SB 592, formerly “State Board of Barbering and Cosmetology: licensee information,” is now “The Housing Accountability Act.”
On June 13, State Senator Scott Wiener gutted and amended his SB 592 by inserting (so far) some of the text from SB 50: Specifically, the amendments to Section 65589.5 of the Government Code are largely the same in both bills, but SB 592 adds several important clarifications.
SB 50 went on to add Sections 65913.5, 65913.6, and 65918.5 to the Government Code to cover, for example, allowable housing types and height limits in employment rich areas and near transit. Those additions are currently absent from SB 592.
SB 592 will be heard by the Assembly Committee on Housing and Community Development on July 3.
Coastal Commission says luxury hotel violated coastal laws for years
By Paul Rogers, Bay Area News Group, June 14, 2019.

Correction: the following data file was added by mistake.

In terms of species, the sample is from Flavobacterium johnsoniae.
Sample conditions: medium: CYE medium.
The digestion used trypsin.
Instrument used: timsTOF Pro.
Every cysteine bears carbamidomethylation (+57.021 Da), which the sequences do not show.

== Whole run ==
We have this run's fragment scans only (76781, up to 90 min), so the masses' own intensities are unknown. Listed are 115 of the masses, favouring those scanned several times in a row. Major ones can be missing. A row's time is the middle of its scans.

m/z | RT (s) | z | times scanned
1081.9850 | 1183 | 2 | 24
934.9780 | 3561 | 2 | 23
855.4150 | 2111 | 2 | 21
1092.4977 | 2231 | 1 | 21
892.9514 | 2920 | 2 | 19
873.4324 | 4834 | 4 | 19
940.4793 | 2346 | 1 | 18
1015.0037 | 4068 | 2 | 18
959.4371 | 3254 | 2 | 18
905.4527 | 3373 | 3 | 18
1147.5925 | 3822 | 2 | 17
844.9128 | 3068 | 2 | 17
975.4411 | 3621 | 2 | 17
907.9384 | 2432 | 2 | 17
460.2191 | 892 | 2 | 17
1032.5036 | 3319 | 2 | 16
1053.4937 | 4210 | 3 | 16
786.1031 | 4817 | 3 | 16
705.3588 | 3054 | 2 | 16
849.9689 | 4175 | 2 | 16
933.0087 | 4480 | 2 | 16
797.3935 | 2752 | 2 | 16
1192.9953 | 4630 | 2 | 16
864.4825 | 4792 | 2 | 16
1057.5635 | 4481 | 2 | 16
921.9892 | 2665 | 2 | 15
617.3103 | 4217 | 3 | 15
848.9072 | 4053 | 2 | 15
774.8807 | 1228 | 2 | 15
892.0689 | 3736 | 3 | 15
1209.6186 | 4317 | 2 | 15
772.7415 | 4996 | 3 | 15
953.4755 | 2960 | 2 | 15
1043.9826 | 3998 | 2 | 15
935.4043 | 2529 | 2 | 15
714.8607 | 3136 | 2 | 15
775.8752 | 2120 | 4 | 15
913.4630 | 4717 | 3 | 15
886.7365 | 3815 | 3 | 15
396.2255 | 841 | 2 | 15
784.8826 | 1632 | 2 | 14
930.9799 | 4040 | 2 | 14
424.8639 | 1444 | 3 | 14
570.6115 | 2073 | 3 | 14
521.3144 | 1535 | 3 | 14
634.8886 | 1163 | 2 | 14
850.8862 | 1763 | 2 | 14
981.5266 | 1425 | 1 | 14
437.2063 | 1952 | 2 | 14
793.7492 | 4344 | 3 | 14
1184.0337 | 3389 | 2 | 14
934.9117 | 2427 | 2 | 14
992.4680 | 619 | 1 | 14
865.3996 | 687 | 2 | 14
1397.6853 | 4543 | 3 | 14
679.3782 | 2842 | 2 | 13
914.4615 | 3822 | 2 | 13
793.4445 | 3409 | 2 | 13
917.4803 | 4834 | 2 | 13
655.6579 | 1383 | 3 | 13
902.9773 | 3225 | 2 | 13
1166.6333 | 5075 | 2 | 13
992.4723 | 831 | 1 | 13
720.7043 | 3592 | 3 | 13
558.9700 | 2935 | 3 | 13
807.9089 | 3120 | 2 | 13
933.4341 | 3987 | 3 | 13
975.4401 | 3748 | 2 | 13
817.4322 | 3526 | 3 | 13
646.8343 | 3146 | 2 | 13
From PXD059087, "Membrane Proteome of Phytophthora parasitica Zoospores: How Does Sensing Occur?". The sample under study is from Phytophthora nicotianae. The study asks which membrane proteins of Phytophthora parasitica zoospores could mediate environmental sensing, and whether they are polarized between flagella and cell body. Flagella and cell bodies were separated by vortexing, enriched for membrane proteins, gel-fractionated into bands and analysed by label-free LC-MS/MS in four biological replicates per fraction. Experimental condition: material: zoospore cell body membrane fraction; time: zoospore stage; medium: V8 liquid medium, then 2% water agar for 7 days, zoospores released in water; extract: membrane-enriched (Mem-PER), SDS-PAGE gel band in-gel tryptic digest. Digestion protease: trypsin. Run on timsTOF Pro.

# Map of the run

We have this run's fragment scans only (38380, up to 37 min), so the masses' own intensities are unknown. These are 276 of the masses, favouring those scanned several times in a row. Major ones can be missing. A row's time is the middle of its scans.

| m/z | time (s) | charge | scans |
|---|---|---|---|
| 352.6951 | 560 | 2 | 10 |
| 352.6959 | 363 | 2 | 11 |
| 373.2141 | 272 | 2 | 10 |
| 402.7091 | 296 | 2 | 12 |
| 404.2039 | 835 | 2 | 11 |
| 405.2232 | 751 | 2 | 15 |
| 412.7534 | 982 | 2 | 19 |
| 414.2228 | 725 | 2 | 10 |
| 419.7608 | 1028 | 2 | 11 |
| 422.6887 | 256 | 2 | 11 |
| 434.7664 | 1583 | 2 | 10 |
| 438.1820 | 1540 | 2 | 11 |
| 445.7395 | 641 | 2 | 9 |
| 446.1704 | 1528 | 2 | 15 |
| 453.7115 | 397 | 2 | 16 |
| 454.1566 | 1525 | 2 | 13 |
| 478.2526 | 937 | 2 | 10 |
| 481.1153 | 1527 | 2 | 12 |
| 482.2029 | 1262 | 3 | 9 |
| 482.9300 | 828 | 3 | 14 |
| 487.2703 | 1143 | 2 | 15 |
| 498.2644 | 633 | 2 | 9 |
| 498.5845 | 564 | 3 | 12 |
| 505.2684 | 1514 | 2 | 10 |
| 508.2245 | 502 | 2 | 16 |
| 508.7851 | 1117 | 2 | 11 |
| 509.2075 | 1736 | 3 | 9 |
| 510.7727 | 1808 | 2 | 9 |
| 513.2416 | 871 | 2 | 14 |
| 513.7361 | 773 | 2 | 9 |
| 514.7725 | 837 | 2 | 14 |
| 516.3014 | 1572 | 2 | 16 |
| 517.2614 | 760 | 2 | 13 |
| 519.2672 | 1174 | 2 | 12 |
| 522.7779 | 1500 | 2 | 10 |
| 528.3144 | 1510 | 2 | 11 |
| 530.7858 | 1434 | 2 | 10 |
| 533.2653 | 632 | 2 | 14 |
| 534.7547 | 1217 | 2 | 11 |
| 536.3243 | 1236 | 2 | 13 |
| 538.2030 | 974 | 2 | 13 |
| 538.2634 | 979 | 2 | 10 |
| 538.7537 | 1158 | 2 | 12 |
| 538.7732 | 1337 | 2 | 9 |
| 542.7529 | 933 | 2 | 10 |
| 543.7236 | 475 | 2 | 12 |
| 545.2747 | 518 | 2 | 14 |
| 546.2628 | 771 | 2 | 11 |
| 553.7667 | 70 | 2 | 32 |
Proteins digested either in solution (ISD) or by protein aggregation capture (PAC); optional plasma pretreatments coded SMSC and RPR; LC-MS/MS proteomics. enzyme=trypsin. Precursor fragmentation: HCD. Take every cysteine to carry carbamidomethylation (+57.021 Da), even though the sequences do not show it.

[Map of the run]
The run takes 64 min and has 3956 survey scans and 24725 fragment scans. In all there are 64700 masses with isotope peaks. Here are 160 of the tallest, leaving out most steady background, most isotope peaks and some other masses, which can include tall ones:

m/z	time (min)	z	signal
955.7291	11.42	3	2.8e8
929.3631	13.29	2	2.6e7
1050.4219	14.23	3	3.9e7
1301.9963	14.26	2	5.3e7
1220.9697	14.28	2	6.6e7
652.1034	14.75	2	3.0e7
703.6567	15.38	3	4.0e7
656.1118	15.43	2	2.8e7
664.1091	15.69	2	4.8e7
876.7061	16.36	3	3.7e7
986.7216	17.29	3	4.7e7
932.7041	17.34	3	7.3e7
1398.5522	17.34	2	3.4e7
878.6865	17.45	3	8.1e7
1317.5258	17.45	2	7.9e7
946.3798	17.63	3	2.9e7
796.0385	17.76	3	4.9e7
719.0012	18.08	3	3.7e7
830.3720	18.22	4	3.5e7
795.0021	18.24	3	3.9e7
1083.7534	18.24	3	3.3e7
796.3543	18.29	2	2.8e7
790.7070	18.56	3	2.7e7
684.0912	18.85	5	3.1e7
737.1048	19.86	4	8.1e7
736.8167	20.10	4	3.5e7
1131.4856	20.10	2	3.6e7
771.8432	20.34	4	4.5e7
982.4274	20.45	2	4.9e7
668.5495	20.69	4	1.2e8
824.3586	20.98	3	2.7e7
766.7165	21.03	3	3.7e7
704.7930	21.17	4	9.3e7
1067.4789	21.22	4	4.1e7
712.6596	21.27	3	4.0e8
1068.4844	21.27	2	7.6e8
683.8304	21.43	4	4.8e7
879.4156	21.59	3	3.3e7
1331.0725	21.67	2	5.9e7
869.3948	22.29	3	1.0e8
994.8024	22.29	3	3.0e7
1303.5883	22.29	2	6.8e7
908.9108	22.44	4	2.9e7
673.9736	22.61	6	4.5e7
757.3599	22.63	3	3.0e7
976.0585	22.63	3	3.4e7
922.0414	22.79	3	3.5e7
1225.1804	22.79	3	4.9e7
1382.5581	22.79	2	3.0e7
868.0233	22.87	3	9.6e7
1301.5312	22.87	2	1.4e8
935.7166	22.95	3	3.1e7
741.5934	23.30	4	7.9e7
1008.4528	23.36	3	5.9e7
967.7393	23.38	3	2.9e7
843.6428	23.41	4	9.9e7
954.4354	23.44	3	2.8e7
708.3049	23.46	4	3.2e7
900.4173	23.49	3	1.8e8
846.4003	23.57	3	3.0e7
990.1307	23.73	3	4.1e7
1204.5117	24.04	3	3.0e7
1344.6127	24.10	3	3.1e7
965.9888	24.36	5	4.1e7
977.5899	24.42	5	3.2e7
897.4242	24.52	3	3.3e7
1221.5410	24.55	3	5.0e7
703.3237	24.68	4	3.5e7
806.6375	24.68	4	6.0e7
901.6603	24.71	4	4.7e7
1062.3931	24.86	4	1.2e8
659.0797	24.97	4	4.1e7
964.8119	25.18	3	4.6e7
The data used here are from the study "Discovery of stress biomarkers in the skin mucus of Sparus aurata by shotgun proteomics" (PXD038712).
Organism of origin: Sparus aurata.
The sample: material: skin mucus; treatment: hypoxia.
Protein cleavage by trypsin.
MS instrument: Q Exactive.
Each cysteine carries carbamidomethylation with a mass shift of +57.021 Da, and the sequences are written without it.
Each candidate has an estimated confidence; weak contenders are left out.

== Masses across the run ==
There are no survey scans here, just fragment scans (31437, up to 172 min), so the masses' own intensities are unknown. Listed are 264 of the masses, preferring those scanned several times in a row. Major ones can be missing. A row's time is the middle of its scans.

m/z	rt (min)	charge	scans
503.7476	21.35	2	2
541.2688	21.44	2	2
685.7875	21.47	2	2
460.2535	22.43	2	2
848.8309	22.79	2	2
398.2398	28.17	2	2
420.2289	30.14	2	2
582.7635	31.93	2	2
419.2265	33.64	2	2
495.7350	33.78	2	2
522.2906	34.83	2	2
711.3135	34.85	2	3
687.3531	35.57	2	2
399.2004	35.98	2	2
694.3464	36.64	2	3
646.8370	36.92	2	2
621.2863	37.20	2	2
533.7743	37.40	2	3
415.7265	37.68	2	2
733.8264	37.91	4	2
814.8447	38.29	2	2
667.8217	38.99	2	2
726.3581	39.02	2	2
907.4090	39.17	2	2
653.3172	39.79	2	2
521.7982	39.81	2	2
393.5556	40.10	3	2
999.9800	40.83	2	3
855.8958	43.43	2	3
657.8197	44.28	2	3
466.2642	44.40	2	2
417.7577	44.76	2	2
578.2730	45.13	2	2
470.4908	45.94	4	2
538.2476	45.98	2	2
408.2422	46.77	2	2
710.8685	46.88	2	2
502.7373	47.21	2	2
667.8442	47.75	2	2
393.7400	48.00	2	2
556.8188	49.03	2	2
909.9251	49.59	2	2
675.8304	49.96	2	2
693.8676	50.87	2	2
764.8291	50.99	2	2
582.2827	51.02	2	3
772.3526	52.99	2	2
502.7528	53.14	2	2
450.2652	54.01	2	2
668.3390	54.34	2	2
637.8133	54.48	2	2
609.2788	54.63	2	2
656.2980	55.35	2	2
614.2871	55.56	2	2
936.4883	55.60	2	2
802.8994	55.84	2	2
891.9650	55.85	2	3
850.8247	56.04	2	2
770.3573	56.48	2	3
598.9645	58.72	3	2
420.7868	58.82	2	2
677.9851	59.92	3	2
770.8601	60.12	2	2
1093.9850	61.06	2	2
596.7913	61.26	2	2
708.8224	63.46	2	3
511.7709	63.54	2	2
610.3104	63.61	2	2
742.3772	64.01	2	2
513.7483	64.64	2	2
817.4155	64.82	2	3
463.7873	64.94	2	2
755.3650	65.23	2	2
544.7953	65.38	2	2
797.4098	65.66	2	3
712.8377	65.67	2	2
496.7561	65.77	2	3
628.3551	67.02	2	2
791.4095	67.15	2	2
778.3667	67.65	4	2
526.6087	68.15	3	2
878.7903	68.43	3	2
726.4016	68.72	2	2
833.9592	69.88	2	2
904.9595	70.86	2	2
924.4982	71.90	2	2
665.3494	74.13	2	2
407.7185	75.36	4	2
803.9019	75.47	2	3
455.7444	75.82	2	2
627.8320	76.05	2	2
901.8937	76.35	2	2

One of Northern California’s most exclusive hotels, the Ritz-Carlton Half Moon Bay, where rooms rent for $1,000 a night and Silicon Valley companies regularly hold posh retreats, agreed Thursday to pay $1.6 million in penalties to the California Coastal Commission to settle years of violations of state coastal laws.
The penalties, the second-largest of their kind in the commission’s history, were approved at a monthly commission meeting in San Diego.
The 261-room luxury oceanfront hotel, golf course and spa was built in 2001 after years of battles with environmentalists and local residents in San Mateo County who said it would block public access to two sandy beaches.
To address those concerns, when the Coastal Commission first issued the project a permit in the 1990s, the agency required the Ritz to build a free public parking lot with 15 spaces overlooking Cañada Verde Beach, a scenic beach just south of the hotel. The commission also gave the hotel the option of building a second public beach parking lot a mile north at Redondo Beach or allowing the public to park for free in the hotel’s parking garage. The hotel owners chose to set aside 25 public spaces in its garage for beachgoers.
But over the years, hotel valets parked the cars of hotel guests and golfers in the public spots or told members of the public they couldn’t park there, despite multiple warnings and fines from the commission. The hotel also failed to put up signs telling the public the beaches are open and free to anyone, not just hotel guests or golfers.